The sin of every evil that you ever committed, and the sin of every good that you failed to do.

Jesus Christ takes all of your sins -- each and every one of them. He takes them into his body, he takes them down from the cross, and he takes them into the grave to be buried from the righteous wrath of God forever. Buried in the darkness of the earth so that none of your sins can be seen when you stand before the judgement throne of God.

On the cross of Calvary Jesus Christ deals with your sins by taking them into himself and by letting you off scott free.

Which brings us to the final thing we see very clearly when we meditate on the Cross of Christ. We see very clearly the amazing grace of God.

Luther said, “when you have seen in the Cross the judgment of God on your sins, do not behold Christ’s sufferings any longer, for they have already done their work; but press through all the difficulties and behold, behold his friendly heart, how full of love it is toward you; a love which constrained him to bear the heavy load of your sin.”

This evening may have started out as a horror show, as you meditated on the cross and became terror-stricken at the sight. But when you finally realize that Jesus Christ did all of this to account for human sin -- that he did all of this for you -- the evening ends as a powerful display of God’s amazing love. Luther says that on the cross you see the friendly heart of Christ. You see how full of love it is for you, and how true that is.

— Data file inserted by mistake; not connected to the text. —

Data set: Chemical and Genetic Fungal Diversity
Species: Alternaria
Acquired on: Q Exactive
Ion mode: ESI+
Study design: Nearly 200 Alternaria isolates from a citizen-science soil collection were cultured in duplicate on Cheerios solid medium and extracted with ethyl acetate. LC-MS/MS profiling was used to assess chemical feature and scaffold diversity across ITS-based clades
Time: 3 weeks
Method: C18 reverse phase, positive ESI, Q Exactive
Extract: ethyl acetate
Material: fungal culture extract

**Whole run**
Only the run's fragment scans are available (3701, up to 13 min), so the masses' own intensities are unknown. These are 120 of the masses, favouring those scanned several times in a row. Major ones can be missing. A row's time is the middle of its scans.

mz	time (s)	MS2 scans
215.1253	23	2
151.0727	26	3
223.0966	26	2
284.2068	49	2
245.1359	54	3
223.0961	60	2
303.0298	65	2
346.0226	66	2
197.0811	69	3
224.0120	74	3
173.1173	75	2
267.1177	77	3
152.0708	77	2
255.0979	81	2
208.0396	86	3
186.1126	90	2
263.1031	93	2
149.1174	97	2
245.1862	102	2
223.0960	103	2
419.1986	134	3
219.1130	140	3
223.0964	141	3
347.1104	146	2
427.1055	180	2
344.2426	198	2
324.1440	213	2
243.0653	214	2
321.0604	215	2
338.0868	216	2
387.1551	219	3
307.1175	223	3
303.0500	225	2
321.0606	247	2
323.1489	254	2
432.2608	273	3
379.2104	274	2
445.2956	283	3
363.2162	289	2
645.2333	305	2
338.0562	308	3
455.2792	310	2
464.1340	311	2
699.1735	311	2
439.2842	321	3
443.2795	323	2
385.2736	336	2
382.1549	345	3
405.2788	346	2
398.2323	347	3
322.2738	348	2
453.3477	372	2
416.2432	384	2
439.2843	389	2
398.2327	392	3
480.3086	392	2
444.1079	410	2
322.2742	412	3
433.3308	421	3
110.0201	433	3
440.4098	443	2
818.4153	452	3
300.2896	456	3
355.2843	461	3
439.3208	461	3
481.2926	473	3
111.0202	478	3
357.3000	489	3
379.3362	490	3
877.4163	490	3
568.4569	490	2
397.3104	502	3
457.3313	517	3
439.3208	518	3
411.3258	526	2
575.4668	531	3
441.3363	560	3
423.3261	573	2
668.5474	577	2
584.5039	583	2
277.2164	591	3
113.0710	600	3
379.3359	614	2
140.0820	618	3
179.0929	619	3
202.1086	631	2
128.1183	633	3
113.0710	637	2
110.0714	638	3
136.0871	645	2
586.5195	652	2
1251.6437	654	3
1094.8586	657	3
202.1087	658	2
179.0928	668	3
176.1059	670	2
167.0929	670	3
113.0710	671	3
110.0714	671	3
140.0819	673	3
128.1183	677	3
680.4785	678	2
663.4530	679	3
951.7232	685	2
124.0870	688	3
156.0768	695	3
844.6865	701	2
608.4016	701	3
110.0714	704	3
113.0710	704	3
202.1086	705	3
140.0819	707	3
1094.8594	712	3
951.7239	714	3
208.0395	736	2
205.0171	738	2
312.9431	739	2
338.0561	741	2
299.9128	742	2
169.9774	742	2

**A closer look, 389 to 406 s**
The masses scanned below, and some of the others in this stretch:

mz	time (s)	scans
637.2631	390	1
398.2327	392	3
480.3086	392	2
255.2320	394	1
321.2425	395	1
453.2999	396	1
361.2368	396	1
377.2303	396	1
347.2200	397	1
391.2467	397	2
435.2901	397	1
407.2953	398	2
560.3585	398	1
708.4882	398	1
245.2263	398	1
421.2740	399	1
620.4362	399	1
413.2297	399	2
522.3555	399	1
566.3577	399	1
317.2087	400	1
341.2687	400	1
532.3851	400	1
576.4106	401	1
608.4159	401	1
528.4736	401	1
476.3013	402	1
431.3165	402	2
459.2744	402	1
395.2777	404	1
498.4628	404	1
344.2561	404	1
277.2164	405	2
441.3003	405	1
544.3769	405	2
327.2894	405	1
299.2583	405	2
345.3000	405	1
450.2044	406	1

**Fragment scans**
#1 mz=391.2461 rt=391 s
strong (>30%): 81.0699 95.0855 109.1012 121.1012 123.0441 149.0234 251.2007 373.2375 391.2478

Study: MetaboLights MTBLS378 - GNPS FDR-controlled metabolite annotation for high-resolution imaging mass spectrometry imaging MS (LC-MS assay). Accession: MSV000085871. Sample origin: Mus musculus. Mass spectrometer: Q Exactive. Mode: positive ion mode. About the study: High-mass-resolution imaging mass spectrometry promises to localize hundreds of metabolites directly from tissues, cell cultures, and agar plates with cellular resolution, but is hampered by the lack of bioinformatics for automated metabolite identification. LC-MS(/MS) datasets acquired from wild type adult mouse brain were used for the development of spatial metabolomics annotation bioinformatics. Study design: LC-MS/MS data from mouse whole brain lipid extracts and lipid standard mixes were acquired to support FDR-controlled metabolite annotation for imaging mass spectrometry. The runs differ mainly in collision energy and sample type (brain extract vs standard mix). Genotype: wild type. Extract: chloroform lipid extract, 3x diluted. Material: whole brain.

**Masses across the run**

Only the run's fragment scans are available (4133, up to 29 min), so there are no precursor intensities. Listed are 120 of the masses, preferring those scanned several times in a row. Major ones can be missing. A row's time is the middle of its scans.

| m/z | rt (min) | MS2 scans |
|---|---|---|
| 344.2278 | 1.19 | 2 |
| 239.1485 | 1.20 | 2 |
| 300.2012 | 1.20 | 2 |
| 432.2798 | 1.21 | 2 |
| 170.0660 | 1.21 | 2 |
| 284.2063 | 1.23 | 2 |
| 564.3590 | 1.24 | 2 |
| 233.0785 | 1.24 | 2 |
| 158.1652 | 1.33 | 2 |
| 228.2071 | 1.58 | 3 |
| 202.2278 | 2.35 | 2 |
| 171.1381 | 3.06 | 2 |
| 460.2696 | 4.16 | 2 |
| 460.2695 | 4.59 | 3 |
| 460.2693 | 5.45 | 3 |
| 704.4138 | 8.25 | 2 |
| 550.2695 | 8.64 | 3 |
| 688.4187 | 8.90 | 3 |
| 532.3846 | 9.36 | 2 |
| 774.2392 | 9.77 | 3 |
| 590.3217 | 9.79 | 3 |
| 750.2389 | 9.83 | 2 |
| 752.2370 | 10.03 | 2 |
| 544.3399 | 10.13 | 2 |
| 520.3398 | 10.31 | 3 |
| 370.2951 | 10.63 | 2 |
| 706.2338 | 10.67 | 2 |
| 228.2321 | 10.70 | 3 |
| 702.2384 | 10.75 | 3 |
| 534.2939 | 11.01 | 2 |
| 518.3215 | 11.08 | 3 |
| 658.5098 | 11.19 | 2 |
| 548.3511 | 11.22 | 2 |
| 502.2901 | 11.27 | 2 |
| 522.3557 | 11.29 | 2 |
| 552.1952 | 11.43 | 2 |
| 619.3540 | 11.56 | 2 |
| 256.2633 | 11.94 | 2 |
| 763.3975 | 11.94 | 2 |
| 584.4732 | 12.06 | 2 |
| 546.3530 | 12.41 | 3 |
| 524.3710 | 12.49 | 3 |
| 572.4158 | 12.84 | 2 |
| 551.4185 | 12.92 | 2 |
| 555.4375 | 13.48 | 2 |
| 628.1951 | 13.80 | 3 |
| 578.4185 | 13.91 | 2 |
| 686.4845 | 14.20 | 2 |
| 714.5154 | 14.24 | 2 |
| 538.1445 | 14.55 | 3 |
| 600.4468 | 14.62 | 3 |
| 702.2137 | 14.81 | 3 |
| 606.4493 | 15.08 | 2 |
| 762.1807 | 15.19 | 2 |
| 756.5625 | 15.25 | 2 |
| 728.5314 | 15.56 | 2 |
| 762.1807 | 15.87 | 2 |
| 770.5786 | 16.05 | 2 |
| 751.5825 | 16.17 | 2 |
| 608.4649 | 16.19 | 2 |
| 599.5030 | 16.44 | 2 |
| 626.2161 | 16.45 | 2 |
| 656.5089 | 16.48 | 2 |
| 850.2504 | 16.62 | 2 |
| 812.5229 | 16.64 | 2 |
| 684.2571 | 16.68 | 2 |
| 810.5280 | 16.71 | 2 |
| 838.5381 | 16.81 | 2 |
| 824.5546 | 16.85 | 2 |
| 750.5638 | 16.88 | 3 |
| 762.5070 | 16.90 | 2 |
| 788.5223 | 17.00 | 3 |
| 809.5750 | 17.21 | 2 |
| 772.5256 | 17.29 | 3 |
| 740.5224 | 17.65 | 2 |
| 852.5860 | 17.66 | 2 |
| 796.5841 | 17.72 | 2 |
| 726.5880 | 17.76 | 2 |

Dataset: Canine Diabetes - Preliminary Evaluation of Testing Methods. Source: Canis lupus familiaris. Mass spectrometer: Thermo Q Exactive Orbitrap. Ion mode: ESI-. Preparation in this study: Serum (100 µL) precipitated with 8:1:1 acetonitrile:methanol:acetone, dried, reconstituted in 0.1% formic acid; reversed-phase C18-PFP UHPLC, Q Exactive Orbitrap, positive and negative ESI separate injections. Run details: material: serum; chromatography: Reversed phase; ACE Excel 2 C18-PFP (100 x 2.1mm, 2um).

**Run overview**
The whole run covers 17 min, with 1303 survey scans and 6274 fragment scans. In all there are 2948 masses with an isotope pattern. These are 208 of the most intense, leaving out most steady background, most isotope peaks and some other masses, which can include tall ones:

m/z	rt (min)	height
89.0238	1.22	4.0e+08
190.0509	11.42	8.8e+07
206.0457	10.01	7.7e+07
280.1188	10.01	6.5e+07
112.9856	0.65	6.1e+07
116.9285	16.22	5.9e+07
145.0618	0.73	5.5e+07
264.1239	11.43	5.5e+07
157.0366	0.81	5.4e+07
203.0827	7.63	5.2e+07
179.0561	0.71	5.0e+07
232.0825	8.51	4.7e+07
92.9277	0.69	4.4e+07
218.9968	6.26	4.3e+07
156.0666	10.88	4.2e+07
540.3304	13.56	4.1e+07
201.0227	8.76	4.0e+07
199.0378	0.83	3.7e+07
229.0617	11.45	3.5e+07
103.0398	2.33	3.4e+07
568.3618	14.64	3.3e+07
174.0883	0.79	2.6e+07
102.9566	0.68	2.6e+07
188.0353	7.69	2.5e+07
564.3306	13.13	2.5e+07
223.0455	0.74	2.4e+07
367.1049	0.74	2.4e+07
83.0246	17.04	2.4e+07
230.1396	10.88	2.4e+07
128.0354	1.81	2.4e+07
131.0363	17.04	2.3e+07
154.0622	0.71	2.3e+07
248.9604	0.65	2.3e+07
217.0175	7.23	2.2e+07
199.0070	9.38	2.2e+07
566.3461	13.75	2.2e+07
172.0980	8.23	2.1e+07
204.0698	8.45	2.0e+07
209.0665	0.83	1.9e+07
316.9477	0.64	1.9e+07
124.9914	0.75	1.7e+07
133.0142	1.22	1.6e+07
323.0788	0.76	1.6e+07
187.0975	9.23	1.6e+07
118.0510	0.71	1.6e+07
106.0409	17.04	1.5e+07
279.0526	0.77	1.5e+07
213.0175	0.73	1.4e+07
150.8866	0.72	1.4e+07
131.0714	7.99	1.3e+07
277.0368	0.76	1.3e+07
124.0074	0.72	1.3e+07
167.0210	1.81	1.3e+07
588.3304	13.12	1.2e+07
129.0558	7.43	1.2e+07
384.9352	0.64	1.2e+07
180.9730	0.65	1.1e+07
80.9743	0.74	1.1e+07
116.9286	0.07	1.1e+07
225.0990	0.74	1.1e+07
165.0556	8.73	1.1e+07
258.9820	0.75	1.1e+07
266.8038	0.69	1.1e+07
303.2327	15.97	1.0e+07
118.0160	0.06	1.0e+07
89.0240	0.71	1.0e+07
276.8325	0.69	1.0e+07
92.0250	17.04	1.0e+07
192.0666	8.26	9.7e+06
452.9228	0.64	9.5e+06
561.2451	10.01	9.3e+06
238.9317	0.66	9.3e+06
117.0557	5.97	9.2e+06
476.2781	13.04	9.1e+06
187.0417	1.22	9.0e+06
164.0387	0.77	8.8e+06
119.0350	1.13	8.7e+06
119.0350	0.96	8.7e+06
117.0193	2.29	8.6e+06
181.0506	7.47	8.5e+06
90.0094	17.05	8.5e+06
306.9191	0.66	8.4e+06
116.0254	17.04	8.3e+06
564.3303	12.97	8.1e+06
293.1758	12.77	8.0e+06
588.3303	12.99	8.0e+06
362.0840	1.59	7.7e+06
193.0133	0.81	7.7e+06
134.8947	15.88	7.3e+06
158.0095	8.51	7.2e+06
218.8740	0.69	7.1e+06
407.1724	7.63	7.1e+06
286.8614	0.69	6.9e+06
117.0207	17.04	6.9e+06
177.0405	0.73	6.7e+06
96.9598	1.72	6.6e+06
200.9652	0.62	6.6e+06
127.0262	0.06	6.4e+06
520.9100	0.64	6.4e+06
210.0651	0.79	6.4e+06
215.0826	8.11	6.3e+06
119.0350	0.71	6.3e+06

Jesus Christ did all of this for you. He suffered the rejection and endured the pain to prove to you that his love has absolutely no limits. He repaid human evil with divine mercy and, to show you how you will be dealt with in the end.

In the end your sin will be forgiven, your evil undone, your guilt will be absolved, and your shame will be forgotten.

And that is why, at the end of this liturgy, we say the only words that a sinful human being is left to say:

“We adore you, O Christ, and we bless you. By your holy cross you have redeemed the world.”




ON JULY 18, 2010






Listen again, from today's second lesson, to what the apostle Paul says about the Lord Jesus Christ and about what the Lord Jesus Christ has accomplished in our lives.

"Jesus Christ is the image of the invisible God, the firstborn of all creation.....And you, who were once estranged and hostile in mind, doing evil deeds, he has now reconciled in his fleshly body through death, so as to present you holy and blameless and irreproachable before God."

This morning we meet in a very historic church. This is the oldest Lutheran church in the Shenandoah Valley and the oldest congregation in the Lutheran Church Missouri synod. Due to our historic setting I thought we ought to give some attention to the history of Lutherans in Virginia so let's go back 300 years.